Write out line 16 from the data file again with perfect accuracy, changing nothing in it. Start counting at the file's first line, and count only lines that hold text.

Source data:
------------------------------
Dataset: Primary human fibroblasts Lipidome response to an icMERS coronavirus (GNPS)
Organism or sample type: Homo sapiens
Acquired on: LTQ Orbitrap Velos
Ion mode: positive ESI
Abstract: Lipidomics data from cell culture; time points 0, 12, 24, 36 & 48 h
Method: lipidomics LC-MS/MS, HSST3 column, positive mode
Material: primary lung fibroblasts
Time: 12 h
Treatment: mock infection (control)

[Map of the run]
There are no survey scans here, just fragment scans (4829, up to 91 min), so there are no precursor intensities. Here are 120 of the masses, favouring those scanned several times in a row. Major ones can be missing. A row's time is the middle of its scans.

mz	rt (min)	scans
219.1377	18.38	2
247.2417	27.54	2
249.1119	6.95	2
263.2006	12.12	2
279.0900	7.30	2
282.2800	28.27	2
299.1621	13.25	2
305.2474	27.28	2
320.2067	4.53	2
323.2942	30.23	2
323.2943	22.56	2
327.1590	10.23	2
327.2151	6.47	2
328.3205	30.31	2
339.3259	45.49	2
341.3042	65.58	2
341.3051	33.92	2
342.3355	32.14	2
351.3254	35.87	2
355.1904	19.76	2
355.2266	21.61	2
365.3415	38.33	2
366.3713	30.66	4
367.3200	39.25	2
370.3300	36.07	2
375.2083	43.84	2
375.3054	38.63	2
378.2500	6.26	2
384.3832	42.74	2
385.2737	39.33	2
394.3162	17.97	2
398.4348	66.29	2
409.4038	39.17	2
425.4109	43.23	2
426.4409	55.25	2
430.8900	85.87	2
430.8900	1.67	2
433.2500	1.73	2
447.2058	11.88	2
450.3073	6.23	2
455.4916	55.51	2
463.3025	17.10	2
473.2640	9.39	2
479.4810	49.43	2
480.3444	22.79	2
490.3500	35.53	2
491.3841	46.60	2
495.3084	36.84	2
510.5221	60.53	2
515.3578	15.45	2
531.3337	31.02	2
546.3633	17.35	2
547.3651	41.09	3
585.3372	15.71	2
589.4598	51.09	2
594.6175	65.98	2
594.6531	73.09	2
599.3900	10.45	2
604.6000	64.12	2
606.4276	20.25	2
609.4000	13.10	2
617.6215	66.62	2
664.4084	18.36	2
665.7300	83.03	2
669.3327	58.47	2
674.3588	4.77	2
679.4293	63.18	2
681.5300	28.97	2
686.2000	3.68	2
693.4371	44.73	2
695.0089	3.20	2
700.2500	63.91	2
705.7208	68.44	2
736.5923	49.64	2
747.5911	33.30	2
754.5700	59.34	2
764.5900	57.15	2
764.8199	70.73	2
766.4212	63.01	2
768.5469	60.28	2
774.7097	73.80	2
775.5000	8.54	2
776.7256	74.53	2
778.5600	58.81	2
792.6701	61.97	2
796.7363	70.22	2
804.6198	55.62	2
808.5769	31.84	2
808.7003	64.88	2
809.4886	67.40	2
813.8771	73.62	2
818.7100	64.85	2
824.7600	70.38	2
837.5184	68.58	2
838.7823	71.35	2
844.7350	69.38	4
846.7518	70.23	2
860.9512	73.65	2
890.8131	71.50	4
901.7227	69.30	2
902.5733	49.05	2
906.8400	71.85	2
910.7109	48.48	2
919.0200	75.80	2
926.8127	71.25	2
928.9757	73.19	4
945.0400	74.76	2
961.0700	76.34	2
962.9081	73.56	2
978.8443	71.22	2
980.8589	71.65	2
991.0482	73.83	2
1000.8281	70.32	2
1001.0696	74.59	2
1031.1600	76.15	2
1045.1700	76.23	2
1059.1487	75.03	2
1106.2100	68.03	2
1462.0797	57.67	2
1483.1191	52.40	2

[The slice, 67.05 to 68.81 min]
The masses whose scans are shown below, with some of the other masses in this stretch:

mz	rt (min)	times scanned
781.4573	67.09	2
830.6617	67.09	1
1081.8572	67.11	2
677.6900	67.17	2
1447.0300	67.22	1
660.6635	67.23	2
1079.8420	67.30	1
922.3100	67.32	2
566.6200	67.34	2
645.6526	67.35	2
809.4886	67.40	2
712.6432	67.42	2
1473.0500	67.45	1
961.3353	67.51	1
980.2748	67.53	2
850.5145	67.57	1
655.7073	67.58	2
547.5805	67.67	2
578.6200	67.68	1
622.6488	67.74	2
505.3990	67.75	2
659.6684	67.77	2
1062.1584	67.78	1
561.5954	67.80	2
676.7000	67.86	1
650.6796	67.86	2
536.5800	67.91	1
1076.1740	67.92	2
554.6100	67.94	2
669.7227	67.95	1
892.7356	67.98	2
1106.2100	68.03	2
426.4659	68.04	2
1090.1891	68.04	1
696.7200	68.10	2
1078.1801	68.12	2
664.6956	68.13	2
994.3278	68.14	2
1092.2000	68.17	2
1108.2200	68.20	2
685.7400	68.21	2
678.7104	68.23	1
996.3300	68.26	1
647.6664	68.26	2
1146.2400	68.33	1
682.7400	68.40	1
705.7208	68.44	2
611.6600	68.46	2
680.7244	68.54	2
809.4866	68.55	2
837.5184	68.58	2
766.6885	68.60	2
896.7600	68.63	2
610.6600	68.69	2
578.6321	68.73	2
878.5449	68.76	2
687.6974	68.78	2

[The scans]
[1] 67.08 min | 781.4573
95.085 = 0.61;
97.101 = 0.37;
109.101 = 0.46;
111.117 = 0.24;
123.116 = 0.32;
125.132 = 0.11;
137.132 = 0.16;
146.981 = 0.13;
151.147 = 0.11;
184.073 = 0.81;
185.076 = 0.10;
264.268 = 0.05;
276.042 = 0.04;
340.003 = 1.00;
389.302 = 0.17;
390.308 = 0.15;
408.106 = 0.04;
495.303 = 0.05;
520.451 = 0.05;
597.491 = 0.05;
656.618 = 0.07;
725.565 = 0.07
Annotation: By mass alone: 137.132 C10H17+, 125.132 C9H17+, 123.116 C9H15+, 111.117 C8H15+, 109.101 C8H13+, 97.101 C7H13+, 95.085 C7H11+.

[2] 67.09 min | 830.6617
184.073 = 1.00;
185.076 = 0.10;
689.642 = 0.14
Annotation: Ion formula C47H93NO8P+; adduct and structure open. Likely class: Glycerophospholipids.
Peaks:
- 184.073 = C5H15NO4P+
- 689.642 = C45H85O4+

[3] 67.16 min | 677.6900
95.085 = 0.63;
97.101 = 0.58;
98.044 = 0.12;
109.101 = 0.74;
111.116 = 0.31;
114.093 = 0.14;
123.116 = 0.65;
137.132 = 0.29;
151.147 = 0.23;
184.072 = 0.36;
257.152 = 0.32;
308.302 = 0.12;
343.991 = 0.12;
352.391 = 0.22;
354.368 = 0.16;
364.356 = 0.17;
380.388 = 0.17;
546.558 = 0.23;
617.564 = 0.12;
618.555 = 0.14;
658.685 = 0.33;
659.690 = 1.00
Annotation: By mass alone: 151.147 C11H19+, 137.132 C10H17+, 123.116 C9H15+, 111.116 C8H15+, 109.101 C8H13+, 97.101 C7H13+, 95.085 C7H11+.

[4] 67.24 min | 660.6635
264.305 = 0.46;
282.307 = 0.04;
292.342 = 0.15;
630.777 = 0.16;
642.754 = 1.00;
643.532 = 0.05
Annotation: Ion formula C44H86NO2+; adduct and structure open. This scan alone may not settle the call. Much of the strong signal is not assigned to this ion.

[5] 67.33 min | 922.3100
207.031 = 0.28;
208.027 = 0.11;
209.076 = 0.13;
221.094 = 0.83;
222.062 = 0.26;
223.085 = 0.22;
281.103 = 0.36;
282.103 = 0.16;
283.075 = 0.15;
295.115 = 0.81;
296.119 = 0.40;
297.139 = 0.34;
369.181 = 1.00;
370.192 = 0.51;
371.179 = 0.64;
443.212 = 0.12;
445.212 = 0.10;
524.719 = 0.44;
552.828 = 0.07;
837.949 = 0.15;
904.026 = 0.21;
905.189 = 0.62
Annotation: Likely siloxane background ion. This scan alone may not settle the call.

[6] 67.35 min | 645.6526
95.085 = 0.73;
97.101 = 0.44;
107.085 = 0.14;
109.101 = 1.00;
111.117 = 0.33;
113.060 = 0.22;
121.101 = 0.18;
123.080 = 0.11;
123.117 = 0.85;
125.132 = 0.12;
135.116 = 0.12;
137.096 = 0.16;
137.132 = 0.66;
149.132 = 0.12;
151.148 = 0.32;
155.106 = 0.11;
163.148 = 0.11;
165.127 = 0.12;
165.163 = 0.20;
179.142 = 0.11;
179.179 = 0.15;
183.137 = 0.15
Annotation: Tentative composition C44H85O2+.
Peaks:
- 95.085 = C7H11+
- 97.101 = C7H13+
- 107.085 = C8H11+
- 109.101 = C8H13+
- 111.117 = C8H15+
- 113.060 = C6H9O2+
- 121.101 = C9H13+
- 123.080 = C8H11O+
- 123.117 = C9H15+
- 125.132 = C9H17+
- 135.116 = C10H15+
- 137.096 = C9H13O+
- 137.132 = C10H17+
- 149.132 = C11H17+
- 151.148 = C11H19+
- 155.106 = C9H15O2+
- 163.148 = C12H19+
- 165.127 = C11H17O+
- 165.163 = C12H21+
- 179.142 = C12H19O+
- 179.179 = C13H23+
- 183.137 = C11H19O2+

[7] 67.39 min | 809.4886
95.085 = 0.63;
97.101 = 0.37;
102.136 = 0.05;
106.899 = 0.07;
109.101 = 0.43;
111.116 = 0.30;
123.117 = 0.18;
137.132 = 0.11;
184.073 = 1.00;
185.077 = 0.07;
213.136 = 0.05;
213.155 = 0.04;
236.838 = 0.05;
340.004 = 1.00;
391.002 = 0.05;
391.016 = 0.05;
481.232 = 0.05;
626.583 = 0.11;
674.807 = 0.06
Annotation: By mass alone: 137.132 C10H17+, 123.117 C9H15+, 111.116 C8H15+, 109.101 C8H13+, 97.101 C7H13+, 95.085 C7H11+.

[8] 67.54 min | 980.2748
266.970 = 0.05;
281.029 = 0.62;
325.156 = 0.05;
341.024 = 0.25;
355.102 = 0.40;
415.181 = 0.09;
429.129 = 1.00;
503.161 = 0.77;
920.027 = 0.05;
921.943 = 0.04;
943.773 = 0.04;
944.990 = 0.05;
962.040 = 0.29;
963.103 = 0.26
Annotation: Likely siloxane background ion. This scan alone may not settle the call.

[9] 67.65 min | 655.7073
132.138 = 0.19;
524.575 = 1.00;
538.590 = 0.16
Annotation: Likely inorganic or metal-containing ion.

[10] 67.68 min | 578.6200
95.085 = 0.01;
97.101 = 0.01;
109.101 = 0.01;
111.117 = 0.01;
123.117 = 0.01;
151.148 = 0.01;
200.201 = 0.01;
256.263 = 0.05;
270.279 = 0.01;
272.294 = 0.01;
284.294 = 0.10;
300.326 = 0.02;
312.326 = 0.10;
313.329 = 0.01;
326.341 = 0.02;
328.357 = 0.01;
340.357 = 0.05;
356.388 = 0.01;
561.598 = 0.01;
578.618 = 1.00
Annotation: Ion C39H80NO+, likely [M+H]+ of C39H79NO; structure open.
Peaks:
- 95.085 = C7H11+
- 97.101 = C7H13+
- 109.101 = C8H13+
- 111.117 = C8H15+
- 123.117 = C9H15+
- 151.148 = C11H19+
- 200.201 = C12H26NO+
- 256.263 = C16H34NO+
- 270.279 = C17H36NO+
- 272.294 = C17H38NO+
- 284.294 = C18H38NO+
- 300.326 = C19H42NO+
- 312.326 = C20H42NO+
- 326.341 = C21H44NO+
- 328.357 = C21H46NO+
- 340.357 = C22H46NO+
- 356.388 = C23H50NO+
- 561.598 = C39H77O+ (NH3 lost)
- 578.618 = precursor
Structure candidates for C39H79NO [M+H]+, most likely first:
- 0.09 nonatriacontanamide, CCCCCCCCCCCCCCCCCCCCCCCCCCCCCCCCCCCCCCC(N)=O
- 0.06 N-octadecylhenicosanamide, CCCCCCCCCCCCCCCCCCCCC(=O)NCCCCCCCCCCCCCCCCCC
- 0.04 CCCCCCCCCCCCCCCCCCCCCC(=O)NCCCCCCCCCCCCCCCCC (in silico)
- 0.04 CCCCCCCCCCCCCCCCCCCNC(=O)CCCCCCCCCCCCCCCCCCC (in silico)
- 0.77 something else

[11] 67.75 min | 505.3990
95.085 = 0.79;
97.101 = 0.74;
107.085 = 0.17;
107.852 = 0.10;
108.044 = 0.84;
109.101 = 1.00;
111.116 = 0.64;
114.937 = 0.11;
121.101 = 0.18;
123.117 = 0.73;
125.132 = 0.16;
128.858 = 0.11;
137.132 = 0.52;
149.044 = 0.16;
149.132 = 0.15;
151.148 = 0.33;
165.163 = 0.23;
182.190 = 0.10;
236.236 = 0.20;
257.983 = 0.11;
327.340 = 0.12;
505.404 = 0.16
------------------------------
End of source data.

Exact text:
263.2006	12.12	2